Over the weekend, the news wires reported that the Johnson & Johnson vaccine could receive approval in just 2-weeks.
Dr. Anthony Fauci’s comments came amidst announcements of supply issues.
With just 2 vaccines currently approved for emergency use in the U.S, an approval of a 3rd vaccine would ease the strain.
Things may not improve near-term for the likes of the EU, however, which is likely to continue to face supply constraints.
In other parts of the world the AstraZeneca vaccine has already received approval for emergency use. This is not the case in the EU and the U.S, however.
While the EMA is scheduled to review AstraZeneca vaccine later this week, the U.S timeline is far lengthier.
The U.S FDA is currently due to review the AstraZeneca vaccine in April.
It goes without saying, however, that the U.S is not alone in needing access to multiple vaccines.
A Johnson & Johnson and AstraZeneca approval in the U.S and the EU will be key, though supply will remain a concern.
We have heard plenty of bullish production numbers floated by the leading three in the race to end the pandemic.
It remains to be seen, however, if the three can play catch up and meet their 1st quarter targets.
If the most recent updates are anything to go by, the need for a single dose vaccine has become all the more urgent.
According to the Bloomberg Vaccination Tracker, the U.S has administered 22,396,673 doses as at 24th January.
U.S states have only administered 54% of shots delivered, however, leaving the vaccination rate at just 6.8 doses per 100.
By contrast, the UK has seen its vaccination rate jump to 10.21 doses per 100 people. The UK’s approval of the AstraZeneca vaccine enabled the sharp rise in the vaccination rate.
As at 24th January, Israel continued to have the highest vaccination rate at 39.94.
The UAE ranked 2nd, with a vaccination rate of 23.14, with the Seychelles coming in ahead of the UK, with a rate of 19.12.
In terms of actual doses administered, however, the U.S and China were well ahead of other nations.
As at 20th January, China had administered 15 million doses of the vaccine, sitting behind 22.4 million in the U.S.
In spite of supply issues, the EU ranked 3rd, administering 8.6 million doses.
The UK ranked 4th, with 6.8m doses, followed by Israel (3.6m) and the U.A.E (2.5m)
Looking across the EU, the Netherlands had amongst the lowest vaccination rates. As at 22nd January, the vaccination rate stood at just 0.78 doses per 100 people.
For France, one of the worst affected EU member states, the vaccination rate stood at 1.58. While this was up from 1.49 doses per 100 as at 22nd January, the rise was a marginal one at best.
Germany also trailed the EU front runners, with a rate of 1.96 doses per 100 people as at 23rd January.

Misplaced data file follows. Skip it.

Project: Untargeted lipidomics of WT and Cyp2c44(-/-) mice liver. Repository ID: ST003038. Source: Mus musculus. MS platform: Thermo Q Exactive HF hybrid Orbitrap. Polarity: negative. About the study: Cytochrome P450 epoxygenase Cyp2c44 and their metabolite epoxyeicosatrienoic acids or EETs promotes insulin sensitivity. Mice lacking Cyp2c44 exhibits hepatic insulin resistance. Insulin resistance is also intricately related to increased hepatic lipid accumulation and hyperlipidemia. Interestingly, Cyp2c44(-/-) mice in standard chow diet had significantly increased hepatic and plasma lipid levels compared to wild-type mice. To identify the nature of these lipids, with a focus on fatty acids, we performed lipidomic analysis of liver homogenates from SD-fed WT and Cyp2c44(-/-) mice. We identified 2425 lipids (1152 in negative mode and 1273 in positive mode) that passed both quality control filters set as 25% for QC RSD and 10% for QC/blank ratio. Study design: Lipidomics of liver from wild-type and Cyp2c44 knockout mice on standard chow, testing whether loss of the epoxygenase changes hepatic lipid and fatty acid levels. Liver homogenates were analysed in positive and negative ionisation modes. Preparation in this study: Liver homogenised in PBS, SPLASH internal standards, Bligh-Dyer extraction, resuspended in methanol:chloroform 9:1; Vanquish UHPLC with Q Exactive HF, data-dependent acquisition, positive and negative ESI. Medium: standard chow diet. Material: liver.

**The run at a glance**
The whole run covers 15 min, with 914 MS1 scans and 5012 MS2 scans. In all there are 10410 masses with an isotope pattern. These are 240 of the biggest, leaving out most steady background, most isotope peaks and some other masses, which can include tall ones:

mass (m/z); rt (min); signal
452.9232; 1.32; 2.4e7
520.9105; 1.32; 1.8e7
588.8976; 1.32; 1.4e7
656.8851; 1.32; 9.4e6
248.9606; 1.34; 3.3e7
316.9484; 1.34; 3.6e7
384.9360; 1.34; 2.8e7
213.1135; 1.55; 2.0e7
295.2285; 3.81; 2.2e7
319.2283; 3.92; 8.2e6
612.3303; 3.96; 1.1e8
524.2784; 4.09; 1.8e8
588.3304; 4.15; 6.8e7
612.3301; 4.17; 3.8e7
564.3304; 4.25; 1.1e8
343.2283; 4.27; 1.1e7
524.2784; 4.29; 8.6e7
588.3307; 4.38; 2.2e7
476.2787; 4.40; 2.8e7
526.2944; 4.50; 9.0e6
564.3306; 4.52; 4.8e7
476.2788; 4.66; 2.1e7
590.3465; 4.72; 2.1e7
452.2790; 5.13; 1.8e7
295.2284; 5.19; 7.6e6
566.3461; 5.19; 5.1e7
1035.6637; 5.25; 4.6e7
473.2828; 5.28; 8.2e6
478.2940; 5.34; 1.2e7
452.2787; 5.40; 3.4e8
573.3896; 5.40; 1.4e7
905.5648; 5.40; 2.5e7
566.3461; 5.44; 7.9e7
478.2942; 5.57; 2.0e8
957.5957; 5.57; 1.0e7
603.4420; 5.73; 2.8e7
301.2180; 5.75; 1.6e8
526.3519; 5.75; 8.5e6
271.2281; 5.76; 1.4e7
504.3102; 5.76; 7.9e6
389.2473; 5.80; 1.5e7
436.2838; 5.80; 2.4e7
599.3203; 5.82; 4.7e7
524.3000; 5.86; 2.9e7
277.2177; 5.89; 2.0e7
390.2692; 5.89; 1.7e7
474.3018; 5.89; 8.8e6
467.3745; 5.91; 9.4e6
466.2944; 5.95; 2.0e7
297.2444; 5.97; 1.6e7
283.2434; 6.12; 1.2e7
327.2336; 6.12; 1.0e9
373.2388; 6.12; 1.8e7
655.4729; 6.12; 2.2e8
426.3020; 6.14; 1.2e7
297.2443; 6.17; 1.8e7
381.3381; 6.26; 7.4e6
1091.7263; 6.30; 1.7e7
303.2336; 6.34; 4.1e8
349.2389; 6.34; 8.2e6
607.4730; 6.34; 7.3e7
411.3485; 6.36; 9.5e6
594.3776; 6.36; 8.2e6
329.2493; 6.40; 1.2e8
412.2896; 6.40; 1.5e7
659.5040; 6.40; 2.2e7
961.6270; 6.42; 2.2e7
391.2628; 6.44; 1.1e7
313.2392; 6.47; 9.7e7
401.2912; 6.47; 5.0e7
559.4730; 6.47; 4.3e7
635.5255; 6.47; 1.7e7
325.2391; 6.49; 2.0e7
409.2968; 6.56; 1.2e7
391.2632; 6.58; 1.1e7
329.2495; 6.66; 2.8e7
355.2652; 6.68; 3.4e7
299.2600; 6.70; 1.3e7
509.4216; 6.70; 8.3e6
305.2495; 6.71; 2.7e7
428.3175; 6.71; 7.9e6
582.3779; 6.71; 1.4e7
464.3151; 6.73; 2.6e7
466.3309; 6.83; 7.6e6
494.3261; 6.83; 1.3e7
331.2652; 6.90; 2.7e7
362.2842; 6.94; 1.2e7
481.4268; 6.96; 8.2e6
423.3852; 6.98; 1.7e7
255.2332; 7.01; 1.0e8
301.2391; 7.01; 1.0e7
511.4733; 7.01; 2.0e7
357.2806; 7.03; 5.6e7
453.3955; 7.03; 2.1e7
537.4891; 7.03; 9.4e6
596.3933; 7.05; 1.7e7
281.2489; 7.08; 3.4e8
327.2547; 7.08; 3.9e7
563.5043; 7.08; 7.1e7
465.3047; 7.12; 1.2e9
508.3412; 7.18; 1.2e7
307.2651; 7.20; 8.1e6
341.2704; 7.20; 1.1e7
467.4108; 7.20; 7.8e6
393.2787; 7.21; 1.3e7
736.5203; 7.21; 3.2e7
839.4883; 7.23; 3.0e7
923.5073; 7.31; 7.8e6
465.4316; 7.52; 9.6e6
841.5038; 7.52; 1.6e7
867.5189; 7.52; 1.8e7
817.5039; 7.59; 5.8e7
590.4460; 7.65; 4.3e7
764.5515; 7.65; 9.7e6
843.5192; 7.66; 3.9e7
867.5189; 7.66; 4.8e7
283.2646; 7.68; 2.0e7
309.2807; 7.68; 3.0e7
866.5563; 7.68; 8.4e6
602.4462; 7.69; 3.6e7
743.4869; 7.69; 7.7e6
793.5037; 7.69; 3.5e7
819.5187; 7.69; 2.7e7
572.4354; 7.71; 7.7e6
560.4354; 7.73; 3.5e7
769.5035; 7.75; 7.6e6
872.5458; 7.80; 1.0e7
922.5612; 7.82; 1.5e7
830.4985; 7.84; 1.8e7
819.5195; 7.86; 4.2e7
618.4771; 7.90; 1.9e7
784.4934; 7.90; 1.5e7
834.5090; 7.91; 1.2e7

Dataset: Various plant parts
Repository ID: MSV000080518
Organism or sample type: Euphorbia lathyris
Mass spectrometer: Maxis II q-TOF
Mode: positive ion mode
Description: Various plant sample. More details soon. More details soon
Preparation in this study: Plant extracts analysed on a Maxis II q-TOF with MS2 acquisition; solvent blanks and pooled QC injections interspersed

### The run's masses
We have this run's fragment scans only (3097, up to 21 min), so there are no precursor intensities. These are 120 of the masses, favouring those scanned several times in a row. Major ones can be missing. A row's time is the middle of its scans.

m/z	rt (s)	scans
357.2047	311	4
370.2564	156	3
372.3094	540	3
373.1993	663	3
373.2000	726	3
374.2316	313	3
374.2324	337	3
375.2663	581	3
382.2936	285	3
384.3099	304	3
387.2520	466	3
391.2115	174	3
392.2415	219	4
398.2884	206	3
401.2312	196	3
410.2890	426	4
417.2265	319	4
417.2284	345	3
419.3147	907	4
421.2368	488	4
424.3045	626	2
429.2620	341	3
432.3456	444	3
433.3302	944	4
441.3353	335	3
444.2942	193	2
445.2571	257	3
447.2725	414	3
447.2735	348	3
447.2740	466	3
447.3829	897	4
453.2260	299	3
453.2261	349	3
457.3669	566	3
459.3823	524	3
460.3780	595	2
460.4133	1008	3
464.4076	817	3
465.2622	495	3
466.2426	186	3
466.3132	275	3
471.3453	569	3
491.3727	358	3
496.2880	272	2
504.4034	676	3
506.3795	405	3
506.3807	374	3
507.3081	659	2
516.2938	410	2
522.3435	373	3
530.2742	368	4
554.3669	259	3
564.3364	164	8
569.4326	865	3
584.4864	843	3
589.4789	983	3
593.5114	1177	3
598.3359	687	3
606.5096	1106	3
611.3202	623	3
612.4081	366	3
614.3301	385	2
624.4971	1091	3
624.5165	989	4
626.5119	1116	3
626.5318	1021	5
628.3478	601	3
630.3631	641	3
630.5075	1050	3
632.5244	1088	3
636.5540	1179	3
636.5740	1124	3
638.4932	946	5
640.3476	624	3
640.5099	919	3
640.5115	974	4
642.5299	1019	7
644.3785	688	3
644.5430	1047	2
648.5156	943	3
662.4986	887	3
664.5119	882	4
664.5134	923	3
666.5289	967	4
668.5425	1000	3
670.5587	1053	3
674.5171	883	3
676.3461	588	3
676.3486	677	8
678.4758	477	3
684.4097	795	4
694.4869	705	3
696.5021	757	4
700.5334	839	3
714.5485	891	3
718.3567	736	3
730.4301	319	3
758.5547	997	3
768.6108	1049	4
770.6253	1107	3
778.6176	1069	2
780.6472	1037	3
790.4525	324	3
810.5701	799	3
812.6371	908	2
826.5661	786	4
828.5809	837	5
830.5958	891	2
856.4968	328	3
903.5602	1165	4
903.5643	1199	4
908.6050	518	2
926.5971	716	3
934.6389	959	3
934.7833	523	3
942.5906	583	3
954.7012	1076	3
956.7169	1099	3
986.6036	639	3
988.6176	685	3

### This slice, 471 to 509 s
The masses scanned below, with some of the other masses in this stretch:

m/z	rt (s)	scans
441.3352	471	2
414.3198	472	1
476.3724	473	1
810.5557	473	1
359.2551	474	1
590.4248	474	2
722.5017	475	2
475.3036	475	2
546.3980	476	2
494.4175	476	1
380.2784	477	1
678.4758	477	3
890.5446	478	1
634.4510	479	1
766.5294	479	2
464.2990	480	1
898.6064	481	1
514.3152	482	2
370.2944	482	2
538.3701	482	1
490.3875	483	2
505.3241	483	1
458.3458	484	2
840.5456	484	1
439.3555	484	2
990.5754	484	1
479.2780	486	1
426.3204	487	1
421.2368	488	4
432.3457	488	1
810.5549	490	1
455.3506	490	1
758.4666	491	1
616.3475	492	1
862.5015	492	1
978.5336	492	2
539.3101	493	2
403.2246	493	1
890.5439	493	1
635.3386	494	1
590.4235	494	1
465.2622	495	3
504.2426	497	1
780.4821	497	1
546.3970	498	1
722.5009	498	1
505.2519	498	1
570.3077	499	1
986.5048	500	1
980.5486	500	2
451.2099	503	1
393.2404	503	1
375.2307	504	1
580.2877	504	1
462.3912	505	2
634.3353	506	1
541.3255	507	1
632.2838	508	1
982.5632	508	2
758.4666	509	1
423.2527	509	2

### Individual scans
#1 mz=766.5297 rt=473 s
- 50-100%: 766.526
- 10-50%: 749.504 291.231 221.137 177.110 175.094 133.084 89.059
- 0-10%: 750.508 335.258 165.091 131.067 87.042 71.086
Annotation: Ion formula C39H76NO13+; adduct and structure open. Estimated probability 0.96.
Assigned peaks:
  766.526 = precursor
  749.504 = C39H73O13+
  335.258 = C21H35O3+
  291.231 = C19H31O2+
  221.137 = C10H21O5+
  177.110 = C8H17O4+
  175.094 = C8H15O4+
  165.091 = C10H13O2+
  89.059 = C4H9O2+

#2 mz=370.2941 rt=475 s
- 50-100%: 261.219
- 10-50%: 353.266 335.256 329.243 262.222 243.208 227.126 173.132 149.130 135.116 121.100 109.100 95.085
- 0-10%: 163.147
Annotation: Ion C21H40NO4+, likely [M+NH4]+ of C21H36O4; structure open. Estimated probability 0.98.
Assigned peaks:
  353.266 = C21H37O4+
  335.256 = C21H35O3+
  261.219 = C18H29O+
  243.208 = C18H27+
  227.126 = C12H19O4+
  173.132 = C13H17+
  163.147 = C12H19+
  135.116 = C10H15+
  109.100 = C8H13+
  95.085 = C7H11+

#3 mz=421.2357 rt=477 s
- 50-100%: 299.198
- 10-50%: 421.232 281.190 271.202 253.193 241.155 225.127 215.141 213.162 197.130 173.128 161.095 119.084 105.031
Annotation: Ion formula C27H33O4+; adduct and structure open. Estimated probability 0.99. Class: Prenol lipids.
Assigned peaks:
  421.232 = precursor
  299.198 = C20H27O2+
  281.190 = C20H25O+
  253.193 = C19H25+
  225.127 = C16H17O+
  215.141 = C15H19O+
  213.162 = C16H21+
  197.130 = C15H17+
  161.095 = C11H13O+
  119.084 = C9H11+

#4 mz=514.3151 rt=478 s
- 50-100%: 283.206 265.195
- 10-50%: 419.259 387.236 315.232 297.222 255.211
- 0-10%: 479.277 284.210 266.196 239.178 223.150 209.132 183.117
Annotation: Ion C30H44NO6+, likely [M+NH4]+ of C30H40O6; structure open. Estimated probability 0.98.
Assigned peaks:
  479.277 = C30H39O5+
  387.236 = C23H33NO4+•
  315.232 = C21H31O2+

Spain and Italy had performed somewhat better, with vaccination rates of 2.51 (22nd January) and 2.28 (24th January) respectively.
For a full breakdown of vaccination rates by country, please visit Bloomberg Vaccination Tracker page here.
The Latest COVID-19 Numbers
At the time of writing, there were a total of 99,774,351 confirmed COVID-19 cases and 2,139,03` related deaths.
By geography, the U.S had reported 25,702,125 cases and 429,490 COVID-19 related deaths.
India reporting 10,668,674 cases, with Brazil reporting 8,844,600 cases.
Sitting behind Russia (3,719,400) remained the UK (3,647,463).
France (3,053,617), Italy (2,466,813), Spain (2,603,472), and Germany (2,147,740) reported a combined 10,271,642 cases.
Johnson & Johnson’s vaccine approval by the FDA and AstraZeneca approval by the EMA remain key near-term.
Pfizer Inc. and AstraZeneca, in particular, will also need to address supply issues, however, to support a marked increase in vaccination rates.
Over the weekend, news hit the wires of further lockdown measures to hit France next month.
Of greater concern, however, was reports that vaccinated people can still spread the coronavirus.
For countries with low vaccination rates, this would mean that containment measures may remain in place for longer.
Coupled with the rising number of new and reportedly more virulent strains, border controls could also be seen across a wider number of countries.
For countries with higher vaccination rates, governments will also need to maintain momentum to deliver the 2nd doses.
This will also mean that countries would need to avoid supply constrains to meet the vaccination timelines.
The UK’s British Medical Association Board chair stated last week that there was increased concern that the vaccine would become less effective with doses 12-weeks apart.
It will therefore be all the more important to complete the vaccine dose regimens within optimal timelines.
When considering the supply shortage that the EU currently faces, a quick resolution is going to be needed to avoid making the 8.57 million administered doses redundant.